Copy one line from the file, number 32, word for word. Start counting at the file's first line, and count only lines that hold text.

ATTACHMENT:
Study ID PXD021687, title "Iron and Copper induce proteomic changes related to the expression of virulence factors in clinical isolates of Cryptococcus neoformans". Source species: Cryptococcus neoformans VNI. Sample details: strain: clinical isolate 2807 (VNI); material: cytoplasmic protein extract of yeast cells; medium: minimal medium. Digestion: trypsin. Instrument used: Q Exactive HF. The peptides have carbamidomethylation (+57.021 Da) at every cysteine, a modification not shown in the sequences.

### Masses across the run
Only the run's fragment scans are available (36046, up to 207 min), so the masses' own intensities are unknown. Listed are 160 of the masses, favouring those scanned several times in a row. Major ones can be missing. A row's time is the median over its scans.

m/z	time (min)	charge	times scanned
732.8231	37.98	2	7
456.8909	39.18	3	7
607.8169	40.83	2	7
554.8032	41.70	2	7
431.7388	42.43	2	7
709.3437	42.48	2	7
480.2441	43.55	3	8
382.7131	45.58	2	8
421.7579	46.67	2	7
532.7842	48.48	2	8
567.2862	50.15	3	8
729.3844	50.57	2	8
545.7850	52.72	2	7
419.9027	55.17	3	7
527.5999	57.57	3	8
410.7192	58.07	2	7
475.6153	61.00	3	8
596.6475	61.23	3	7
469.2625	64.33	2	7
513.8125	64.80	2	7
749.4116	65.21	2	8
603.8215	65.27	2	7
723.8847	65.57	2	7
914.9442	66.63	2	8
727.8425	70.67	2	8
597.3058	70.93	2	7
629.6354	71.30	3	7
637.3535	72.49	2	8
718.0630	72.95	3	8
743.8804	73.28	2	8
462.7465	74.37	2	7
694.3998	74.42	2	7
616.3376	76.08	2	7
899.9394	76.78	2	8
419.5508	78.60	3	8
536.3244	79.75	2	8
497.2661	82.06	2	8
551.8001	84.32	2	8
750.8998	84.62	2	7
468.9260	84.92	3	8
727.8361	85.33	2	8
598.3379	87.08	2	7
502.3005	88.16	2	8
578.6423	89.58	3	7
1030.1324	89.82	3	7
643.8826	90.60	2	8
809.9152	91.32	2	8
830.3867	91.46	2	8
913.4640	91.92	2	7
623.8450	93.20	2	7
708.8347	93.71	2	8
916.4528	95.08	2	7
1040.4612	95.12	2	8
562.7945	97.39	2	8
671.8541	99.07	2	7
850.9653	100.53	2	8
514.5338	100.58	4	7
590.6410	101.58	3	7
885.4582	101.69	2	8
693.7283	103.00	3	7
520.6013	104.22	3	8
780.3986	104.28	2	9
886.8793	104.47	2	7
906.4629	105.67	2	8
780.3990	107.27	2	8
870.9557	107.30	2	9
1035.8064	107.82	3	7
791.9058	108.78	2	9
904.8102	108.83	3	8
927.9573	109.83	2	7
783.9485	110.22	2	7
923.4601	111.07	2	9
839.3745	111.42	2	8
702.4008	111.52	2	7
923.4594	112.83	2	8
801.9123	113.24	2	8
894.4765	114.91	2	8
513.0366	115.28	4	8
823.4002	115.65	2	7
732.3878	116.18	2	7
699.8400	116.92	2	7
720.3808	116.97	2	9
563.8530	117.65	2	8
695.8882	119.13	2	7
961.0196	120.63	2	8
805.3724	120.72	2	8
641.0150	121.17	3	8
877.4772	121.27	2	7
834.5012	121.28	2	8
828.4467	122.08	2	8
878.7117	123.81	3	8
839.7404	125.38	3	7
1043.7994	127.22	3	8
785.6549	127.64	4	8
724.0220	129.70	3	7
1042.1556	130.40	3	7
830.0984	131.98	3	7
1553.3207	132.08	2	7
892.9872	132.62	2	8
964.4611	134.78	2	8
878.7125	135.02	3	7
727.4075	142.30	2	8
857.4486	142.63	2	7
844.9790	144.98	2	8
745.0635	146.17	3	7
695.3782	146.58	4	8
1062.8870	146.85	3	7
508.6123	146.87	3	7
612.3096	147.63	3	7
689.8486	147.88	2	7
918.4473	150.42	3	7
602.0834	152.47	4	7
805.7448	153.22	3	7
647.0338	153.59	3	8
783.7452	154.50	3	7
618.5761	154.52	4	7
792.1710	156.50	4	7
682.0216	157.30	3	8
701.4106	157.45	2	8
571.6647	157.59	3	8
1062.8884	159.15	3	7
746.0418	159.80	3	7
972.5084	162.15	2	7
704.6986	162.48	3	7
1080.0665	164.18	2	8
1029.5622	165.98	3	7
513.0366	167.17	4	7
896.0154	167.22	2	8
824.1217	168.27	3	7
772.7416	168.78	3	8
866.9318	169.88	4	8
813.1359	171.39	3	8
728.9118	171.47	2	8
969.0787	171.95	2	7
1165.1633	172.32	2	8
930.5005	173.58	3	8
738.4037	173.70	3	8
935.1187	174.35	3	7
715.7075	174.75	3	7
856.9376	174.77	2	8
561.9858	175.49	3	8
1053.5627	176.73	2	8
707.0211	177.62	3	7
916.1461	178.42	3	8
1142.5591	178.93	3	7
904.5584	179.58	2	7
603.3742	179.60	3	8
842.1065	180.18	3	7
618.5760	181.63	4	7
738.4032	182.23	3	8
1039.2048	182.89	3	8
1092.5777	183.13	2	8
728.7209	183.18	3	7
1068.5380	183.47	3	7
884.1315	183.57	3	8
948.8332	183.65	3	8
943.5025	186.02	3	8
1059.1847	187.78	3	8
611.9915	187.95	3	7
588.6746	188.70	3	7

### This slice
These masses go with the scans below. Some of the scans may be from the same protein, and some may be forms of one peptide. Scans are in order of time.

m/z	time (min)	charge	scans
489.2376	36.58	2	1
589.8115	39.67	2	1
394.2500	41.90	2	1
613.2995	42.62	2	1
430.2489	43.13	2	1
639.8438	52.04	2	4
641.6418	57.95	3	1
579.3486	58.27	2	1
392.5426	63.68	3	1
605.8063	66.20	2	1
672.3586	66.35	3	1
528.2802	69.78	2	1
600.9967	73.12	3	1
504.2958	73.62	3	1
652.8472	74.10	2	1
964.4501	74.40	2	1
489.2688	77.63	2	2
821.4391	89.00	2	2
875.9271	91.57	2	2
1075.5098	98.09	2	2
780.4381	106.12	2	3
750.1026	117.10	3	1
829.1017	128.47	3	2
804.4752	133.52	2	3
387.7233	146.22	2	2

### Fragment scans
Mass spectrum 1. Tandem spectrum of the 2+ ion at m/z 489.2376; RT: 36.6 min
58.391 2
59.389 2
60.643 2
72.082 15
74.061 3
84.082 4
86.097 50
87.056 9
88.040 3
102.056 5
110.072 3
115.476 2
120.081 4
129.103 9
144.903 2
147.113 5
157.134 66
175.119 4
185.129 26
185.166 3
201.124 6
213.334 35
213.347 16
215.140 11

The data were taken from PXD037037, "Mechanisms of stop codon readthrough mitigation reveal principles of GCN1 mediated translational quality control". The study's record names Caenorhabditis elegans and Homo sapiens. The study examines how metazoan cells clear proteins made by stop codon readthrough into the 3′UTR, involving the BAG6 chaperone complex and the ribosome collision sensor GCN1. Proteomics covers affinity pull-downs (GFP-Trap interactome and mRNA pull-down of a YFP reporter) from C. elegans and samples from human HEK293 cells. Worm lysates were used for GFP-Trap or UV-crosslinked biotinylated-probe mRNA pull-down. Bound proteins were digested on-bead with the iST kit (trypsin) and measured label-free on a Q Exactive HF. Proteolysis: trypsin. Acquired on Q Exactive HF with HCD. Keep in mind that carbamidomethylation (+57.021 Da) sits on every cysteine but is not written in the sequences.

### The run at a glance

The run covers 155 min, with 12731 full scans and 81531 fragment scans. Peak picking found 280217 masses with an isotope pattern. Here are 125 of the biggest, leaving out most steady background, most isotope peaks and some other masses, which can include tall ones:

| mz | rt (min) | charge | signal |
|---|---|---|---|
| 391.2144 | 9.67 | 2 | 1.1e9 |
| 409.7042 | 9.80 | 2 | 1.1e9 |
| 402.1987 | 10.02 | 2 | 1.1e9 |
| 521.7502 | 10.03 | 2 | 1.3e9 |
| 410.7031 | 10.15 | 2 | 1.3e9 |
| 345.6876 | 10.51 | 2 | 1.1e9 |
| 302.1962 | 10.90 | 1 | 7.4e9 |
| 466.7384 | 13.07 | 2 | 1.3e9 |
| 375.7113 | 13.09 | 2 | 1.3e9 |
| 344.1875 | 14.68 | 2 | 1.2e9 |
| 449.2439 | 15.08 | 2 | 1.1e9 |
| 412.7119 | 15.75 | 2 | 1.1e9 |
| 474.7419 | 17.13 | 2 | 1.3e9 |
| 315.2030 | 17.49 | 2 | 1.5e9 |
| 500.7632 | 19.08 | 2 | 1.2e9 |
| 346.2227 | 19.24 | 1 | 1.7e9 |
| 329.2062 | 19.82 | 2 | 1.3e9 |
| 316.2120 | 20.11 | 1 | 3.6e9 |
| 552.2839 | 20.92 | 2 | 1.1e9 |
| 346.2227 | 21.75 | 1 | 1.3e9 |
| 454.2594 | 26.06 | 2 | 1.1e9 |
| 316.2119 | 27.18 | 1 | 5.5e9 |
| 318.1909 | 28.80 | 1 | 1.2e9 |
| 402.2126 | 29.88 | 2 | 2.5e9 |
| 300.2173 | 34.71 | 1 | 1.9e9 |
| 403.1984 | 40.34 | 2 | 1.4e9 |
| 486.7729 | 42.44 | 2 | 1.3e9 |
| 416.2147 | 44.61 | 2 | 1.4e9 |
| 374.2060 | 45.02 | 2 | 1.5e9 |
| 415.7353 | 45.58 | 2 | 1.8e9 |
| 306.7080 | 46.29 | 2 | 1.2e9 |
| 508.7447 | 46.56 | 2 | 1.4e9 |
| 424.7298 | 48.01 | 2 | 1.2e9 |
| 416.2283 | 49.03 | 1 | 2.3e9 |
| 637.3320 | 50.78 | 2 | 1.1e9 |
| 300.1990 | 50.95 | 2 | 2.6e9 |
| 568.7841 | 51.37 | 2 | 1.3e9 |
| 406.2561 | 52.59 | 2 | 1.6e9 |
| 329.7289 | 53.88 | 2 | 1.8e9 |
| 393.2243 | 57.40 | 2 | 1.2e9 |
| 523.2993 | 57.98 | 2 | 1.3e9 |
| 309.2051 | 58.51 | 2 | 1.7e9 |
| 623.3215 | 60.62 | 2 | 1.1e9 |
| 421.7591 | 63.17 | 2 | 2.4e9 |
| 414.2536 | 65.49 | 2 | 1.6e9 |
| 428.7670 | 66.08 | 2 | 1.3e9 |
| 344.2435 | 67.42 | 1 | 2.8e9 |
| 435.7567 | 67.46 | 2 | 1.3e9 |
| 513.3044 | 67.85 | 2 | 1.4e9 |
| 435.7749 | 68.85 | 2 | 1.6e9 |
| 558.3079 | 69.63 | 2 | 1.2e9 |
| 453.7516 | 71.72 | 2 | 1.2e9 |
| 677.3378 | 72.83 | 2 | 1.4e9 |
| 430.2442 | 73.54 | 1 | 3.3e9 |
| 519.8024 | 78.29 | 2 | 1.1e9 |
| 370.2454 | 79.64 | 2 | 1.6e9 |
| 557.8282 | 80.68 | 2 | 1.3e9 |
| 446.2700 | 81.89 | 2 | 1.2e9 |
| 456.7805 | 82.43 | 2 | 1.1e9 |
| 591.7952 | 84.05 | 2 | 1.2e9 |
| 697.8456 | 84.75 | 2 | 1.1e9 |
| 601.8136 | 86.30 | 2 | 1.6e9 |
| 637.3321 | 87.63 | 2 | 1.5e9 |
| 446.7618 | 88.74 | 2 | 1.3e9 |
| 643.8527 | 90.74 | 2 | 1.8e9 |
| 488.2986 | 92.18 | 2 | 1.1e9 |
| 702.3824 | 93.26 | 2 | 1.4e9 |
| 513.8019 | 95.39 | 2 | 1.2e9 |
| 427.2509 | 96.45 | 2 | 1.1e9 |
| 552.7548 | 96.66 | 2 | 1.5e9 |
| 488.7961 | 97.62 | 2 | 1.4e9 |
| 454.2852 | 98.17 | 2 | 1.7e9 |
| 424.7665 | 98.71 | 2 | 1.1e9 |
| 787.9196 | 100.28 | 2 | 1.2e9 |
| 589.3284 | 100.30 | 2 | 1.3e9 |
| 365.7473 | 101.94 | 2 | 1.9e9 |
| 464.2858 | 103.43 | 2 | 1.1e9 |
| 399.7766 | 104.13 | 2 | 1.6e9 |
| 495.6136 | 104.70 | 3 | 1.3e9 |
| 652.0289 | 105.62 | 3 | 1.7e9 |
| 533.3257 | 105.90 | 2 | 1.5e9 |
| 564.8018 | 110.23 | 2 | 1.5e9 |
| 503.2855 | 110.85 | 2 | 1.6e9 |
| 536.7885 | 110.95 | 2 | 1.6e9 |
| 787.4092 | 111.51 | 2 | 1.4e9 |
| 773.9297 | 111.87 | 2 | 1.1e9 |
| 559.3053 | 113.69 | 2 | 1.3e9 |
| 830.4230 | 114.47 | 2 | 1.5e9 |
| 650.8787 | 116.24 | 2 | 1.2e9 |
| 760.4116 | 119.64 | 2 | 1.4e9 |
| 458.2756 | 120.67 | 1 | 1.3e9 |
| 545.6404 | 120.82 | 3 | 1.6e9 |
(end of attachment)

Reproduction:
637.3535	72.49	2	8